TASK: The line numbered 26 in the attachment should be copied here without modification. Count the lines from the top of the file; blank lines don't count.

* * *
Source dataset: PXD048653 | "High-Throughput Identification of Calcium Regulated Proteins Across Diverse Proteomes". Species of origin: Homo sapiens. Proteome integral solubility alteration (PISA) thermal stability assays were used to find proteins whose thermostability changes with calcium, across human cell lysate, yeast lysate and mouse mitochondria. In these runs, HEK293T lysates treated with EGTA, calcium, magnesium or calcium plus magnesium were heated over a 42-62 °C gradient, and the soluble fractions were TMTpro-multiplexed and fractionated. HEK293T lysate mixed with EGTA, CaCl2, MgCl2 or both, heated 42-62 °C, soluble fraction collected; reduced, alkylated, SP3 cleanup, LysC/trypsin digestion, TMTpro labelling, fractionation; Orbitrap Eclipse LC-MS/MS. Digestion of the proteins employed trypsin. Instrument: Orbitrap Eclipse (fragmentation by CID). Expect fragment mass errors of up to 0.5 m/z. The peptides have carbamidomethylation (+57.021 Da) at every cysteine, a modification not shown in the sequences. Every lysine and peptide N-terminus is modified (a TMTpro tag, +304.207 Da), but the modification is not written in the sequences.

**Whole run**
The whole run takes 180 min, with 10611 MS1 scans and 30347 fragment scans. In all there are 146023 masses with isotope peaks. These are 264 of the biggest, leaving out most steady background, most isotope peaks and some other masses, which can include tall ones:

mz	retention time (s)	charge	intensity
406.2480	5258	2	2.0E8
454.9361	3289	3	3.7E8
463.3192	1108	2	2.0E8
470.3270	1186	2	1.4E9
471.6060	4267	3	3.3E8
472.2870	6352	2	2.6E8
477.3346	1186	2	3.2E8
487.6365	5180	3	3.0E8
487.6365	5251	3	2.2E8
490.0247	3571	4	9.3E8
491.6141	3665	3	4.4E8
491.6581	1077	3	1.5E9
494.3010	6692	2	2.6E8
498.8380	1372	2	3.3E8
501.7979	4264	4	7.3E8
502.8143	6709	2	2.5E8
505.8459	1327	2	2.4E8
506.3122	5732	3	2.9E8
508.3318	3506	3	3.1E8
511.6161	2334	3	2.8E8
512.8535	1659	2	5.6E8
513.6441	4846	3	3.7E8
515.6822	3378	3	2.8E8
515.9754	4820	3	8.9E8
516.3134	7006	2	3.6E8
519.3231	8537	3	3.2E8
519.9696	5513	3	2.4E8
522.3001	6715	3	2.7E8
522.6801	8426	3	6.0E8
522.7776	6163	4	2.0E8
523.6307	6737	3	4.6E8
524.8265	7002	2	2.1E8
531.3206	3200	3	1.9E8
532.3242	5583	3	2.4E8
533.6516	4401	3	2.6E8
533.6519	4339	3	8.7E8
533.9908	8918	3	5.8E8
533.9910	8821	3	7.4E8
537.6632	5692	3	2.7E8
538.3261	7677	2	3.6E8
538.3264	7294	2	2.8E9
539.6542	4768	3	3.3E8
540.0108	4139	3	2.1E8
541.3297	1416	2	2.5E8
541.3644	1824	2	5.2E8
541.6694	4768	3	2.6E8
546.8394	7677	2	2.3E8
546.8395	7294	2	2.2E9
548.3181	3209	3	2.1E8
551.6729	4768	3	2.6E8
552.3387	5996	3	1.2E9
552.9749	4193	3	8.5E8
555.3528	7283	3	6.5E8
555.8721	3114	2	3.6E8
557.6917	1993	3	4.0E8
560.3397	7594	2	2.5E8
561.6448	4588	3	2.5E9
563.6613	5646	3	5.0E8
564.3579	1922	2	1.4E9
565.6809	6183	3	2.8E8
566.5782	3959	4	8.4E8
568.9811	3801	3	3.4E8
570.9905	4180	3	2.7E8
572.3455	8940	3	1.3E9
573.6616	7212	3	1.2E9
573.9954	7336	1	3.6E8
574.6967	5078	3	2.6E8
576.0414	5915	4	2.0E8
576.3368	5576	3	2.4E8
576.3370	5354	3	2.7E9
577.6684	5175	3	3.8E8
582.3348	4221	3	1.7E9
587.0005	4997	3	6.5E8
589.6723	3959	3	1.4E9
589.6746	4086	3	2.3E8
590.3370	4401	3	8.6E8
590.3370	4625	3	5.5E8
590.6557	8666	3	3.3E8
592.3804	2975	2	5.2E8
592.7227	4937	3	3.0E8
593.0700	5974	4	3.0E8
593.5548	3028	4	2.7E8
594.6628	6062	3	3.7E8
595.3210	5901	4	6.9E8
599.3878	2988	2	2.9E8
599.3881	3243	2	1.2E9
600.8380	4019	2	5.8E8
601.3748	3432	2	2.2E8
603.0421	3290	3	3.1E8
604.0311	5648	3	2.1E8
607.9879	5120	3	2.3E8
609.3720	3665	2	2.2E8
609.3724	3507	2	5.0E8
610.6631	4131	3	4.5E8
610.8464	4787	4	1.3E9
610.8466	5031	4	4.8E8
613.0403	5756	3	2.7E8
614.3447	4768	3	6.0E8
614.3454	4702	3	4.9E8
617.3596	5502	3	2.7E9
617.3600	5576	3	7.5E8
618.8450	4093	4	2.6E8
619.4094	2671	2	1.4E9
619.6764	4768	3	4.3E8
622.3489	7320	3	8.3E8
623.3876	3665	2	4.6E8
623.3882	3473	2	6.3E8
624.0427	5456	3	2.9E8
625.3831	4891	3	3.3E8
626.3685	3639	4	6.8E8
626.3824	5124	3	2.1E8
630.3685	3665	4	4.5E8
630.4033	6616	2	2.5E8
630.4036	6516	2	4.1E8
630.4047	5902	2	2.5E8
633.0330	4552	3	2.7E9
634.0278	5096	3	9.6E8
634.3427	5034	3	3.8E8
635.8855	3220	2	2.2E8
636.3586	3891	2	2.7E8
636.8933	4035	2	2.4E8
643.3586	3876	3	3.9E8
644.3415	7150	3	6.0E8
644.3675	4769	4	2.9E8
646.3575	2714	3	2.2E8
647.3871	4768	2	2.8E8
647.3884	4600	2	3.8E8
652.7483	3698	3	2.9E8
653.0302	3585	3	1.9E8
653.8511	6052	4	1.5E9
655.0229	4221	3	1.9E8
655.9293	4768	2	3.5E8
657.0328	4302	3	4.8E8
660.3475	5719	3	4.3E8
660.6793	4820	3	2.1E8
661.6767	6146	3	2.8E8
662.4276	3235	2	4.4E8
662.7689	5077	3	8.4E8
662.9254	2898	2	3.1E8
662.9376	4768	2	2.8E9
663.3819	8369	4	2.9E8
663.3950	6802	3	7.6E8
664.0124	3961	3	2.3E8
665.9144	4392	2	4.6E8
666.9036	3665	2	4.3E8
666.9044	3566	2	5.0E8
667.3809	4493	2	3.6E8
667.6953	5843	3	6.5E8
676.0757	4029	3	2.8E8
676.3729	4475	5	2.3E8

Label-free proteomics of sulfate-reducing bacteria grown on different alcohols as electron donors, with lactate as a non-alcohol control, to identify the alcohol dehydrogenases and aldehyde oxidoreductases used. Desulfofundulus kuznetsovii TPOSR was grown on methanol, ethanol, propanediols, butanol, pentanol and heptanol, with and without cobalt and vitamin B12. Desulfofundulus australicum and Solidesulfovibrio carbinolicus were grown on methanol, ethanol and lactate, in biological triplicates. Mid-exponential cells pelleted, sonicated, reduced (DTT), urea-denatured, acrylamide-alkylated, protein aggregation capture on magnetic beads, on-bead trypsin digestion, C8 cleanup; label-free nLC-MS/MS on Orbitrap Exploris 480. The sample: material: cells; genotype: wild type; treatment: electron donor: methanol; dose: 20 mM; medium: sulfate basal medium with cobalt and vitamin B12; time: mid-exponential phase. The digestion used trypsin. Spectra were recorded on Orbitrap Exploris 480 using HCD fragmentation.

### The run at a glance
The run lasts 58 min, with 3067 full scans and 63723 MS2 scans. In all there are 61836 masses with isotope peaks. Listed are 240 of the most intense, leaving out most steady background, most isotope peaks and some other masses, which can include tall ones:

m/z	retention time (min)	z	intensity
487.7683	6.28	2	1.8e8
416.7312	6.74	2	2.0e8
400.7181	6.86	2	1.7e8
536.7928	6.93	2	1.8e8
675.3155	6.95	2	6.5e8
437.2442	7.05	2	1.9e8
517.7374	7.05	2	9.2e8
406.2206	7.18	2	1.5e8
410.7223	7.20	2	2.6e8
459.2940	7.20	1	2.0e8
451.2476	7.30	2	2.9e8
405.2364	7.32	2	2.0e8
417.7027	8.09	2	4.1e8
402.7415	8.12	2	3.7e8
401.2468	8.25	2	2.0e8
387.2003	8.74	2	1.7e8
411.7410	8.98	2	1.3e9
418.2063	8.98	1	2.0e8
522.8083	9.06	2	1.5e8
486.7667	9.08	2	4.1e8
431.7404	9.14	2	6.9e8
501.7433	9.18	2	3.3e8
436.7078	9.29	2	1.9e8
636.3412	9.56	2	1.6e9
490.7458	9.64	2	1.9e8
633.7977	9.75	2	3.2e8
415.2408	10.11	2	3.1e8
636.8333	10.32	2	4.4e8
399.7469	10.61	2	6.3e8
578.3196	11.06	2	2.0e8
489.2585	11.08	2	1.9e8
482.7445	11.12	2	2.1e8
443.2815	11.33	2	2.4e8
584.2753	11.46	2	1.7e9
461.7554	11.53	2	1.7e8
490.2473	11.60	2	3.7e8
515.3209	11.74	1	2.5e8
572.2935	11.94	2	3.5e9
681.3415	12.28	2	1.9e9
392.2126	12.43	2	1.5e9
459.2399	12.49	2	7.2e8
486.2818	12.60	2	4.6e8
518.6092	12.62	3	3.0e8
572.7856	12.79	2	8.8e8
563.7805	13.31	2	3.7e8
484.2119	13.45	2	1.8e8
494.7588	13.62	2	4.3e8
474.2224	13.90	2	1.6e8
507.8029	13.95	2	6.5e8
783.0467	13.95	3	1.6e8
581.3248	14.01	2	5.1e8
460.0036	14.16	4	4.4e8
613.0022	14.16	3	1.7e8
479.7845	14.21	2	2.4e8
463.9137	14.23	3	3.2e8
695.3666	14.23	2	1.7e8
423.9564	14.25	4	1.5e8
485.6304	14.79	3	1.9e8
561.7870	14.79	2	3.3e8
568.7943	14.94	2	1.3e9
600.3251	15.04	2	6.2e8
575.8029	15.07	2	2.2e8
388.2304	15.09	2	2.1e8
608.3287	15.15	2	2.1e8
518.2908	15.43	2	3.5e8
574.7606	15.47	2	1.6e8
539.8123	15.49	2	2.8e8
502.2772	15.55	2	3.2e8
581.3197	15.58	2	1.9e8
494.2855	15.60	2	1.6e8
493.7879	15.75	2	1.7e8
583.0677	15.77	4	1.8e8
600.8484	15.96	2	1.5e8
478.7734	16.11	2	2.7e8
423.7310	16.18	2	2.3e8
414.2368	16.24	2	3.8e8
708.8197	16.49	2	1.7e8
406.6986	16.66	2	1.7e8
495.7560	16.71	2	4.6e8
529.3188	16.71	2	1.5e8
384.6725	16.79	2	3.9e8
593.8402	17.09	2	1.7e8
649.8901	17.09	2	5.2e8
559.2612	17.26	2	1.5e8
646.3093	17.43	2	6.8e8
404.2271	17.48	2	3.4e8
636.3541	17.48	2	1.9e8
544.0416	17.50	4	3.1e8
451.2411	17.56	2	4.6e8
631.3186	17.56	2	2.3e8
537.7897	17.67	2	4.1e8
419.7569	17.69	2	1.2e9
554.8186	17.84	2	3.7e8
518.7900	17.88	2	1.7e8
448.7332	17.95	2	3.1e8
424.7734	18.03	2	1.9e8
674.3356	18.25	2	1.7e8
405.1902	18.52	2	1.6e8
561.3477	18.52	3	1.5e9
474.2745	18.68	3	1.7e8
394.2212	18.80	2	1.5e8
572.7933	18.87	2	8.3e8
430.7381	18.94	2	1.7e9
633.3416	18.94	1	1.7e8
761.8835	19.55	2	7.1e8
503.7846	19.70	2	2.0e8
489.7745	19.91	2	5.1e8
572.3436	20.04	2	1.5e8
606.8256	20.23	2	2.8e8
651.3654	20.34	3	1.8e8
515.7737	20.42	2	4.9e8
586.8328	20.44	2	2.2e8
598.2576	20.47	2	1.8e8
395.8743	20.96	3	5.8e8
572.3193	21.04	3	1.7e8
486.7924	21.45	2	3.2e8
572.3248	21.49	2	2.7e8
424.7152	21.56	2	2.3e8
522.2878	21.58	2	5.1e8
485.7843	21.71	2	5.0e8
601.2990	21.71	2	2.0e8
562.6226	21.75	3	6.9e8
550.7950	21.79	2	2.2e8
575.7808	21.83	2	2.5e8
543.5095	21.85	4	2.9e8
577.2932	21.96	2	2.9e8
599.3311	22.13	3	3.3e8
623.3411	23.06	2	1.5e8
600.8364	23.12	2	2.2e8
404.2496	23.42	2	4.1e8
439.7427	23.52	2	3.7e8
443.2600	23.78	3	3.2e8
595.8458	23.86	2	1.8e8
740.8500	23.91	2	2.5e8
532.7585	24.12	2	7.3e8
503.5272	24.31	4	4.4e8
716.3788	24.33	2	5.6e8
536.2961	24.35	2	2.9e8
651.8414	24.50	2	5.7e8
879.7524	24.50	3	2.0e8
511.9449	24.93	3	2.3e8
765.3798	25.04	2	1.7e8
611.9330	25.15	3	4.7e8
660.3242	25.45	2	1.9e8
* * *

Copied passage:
513.6441	4846	3	3.7E8